Direct Supervision Model, New Standards

Prisons have undergone huge changes since the transition to the new justice system reference. Three major influences shaped the corrections system in the second part of 20th century.

1). After WWII, corrections saw a change of administration in favor of a bureaucratic method. The corrections field no longer tolerated patronage and personal gain but placed an emphasis on accountability. Priority was given to the selection and education of staff as well as the refinement of chain of commands, specializations in legal, accounting and medical planning and fiscal maintenance.

2). In 1965 Lyndon Johnson founded the President’s Commission on Law Enforcement and Administration of Justice, to deal with national crimes and make recommendations on improvements for the courts and police. Quality staff was the main focus of the report on Corrections. Report recommended drastic changes to the selection of staff, their education, supervision, accountability, and supervision. The report recommended that offenders be given more community-based training instead of being incarcerated. It also advised upgrading education, vocational training and other aspects of the criminal justice system. The report led to the development of the American Correctional Association Commission on Accreditation’s first standards.

3). Prisoners began using the Civil Rights Act and habeas Corporation to bring successful litigations against prisons, challenging violations of federal civil right. The result was more prisons operating according to judicial orders.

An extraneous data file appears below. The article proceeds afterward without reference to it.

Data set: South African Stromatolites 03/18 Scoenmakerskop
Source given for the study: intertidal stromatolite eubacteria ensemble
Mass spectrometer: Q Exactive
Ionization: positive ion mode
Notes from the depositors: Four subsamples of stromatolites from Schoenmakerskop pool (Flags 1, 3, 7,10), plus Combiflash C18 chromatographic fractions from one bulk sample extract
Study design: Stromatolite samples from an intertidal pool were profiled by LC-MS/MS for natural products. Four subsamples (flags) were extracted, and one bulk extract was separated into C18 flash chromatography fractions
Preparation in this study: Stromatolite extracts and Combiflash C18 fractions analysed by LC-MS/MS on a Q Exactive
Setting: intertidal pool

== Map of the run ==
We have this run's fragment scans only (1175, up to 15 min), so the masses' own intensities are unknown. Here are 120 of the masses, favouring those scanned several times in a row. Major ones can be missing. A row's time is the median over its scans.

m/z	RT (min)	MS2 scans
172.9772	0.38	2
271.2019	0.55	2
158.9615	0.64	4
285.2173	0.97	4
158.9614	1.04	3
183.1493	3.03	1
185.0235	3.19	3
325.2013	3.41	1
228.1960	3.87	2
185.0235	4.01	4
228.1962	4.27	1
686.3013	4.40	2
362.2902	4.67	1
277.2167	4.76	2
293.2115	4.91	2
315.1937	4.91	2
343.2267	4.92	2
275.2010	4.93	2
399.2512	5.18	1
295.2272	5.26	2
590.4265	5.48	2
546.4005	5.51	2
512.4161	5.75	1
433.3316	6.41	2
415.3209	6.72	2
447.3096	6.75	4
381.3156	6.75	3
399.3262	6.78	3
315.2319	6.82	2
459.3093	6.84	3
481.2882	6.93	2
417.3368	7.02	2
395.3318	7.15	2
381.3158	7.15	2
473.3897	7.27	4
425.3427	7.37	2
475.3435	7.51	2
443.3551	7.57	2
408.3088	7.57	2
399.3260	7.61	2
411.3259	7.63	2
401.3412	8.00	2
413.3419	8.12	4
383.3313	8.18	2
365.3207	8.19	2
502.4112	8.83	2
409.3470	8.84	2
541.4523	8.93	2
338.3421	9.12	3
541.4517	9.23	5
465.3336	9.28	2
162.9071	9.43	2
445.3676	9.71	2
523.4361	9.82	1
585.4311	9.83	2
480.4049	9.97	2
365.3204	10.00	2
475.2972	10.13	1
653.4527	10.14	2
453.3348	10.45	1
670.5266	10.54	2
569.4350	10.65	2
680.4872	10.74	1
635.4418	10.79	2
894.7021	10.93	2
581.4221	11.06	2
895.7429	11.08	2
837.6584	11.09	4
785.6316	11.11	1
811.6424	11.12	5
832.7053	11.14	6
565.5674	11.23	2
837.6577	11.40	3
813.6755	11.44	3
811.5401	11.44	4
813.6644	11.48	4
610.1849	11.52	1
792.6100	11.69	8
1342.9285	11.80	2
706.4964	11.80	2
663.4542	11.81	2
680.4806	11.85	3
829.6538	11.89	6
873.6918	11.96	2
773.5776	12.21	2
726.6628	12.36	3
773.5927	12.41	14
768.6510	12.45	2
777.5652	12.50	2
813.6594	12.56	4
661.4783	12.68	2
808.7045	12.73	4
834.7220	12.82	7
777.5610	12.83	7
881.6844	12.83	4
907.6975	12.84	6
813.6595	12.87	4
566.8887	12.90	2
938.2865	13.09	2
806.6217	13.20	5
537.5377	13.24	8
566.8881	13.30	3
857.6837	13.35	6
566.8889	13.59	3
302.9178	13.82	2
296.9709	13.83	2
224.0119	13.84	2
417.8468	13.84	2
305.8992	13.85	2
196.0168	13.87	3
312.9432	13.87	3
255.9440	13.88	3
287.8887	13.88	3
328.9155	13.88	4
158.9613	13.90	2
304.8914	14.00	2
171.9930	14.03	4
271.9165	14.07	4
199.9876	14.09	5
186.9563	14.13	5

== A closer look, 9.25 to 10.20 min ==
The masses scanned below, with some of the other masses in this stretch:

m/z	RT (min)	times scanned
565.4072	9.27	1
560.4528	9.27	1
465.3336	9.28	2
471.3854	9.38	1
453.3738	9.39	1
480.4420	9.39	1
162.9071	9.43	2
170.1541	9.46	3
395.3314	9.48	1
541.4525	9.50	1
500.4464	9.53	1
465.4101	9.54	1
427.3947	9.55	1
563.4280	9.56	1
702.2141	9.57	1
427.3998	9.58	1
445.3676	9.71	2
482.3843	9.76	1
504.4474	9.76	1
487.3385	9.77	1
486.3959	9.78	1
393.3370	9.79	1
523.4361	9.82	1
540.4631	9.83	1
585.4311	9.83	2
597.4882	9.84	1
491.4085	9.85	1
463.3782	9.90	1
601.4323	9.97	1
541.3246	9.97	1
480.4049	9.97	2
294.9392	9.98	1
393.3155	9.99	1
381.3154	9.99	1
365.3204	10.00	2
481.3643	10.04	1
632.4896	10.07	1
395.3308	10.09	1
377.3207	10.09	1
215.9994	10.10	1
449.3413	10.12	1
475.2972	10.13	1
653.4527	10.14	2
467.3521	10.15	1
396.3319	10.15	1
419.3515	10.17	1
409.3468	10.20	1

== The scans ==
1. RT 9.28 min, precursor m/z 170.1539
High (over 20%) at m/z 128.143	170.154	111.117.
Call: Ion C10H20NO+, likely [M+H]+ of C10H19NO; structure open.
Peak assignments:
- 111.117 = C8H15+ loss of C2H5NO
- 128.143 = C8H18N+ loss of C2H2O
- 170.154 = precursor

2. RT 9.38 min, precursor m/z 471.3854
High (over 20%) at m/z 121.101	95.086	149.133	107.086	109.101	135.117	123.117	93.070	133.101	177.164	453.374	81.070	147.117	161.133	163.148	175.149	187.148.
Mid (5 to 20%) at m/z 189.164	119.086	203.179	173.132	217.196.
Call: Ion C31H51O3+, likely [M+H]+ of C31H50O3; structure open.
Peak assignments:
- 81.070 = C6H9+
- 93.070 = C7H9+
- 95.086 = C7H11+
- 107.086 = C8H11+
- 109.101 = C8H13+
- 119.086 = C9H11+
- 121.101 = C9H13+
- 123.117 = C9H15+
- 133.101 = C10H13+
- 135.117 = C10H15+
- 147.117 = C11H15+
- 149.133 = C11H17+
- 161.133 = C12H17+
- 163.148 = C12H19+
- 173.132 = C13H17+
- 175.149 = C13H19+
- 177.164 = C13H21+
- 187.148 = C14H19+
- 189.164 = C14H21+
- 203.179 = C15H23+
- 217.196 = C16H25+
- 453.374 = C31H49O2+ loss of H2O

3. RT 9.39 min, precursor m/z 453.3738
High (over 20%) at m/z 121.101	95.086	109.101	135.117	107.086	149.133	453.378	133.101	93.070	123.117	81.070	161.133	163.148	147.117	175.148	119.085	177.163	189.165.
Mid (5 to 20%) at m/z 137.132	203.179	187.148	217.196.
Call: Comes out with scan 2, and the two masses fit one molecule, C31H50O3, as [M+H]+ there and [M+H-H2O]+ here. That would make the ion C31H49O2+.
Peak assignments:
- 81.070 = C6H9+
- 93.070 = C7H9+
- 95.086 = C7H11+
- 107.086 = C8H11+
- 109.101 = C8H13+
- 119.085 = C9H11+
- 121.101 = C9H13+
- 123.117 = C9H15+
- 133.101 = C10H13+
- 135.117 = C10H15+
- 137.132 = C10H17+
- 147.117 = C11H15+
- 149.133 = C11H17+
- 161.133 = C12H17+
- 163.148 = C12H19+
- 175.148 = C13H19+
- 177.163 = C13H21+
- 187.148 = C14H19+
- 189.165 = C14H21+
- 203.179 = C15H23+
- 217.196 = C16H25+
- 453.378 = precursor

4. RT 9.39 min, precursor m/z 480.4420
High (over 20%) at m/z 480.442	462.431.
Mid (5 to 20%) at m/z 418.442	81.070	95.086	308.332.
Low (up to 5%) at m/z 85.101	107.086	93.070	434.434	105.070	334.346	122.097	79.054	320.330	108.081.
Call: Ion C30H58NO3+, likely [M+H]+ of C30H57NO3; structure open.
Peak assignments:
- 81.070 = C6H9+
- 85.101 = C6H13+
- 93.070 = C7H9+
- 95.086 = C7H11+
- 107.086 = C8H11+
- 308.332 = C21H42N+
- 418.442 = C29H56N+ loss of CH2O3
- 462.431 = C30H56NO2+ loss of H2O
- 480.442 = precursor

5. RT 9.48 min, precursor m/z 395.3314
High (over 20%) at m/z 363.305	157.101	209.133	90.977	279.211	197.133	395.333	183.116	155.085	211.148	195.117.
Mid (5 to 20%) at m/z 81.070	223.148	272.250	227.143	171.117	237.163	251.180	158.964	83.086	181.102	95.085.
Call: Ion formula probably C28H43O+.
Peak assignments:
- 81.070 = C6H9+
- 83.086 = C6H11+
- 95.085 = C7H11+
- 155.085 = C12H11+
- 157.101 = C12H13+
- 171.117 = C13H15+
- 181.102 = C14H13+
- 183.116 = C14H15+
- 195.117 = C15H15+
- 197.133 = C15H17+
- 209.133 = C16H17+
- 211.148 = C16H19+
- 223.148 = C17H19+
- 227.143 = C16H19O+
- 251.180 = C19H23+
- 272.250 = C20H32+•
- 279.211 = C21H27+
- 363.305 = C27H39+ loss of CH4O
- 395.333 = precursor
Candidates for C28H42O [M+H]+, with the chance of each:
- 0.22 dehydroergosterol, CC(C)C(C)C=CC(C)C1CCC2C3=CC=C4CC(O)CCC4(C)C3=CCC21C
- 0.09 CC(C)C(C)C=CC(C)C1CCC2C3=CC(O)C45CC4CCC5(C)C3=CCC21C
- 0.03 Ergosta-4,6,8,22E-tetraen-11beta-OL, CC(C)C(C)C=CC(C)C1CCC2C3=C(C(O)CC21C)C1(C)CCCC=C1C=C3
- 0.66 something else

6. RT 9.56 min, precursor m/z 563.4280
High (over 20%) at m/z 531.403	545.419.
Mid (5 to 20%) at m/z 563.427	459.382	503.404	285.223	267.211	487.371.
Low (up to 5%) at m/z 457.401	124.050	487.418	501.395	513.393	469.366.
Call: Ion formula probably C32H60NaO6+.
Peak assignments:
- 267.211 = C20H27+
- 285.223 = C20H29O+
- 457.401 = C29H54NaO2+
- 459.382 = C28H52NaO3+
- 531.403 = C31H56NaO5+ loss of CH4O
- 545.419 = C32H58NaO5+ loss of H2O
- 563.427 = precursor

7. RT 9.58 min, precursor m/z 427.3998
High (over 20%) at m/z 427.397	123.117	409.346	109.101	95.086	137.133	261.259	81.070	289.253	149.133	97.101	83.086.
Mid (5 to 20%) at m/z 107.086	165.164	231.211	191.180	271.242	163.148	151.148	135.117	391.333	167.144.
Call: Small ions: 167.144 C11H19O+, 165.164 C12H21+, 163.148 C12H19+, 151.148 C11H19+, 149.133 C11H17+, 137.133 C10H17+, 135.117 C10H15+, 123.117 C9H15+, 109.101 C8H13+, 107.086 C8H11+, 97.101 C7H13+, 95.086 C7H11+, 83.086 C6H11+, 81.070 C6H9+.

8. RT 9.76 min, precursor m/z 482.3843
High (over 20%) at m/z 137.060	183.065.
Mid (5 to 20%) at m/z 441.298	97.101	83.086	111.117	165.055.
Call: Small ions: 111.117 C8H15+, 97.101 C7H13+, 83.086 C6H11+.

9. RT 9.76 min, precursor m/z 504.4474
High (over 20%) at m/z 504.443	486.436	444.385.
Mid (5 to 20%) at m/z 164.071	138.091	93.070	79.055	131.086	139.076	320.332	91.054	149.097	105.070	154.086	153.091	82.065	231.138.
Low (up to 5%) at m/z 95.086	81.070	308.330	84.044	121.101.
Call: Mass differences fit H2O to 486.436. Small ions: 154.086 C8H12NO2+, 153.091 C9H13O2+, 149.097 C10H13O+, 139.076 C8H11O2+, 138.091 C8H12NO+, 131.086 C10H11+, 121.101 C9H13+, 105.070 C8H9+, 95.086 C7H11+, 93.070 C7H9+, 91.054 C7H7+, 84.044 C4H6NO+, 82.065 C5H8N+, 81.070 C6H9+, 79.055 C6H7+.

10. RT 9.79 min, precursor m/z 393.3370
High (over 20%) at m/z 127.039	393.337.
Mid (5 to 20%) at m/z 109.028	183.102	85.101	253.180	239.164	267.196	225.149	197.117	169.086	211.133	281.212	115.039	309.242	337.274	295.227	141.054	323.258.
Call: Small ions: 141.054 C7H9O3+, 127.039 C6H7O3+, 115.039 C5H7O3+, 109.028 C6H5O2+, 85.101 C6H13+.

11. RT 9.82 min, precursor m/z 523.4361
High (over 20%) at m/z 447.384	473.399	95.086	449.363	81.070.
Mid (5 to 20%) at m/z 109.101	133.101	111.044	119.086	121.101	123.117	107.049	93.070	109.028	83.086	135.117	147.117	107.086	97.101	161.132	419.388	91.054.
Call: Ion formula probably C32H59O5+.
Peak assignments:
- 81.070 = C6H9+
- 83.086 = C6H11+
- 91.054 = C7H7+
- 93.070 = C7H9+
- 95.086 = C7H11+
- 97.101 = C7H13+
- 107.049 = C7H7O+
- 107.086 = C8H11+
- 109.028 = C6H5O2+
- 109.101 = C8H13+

Direct supervision is a product of all three factors: managerial functions; evolution of bureaucratic and judicial models. Direct Supervision places officers in constant, direct contact to inmates using a mix design elements. Staff training and management philosophy. This allows officers to familiarize themselves with inmates, allowing them to identify issues before they escalate. Because they are directly involved in the unit, the officers have more responsibility to supervise, organize and control the daily operation. Direct Supervision can be credited for improving inmate welfare, decreasing vandalism rates and creating a positive environment.

Direct Supervision required that prisons be completely redesigned. Local jails were rectangular buildings that ran along a straight line, with single cell placement at an angle. This meant that cells could only be monitored intermittently. The “Podular Remote”, or centrally located, design of cellsblocks was meant to improve control for officers by incorporating a central zone. This design however created a “us against them”, as bars and wall separated officers and inmates. Inmates became tense once officers entered “their’ territory. Direct supervision is a way to remove barriers. The control station is placed inside the inmate’s living quarters. The inmates are kept in the dayrooms, not in cells. Officers can intervene immediately if there is a problem, and the electronic surveillance system provides extra protection.

Contra Costa Prison (California), the first facility that incorporated Direct Supervision, opened in 1981. Federal Bureau of Prisons sponsored a competition involving three design studios in New York (the original site), Chicago (the second) and San Diego. The BOP wanted all three companies to come up designs similar. This model is still widely used today in the United States.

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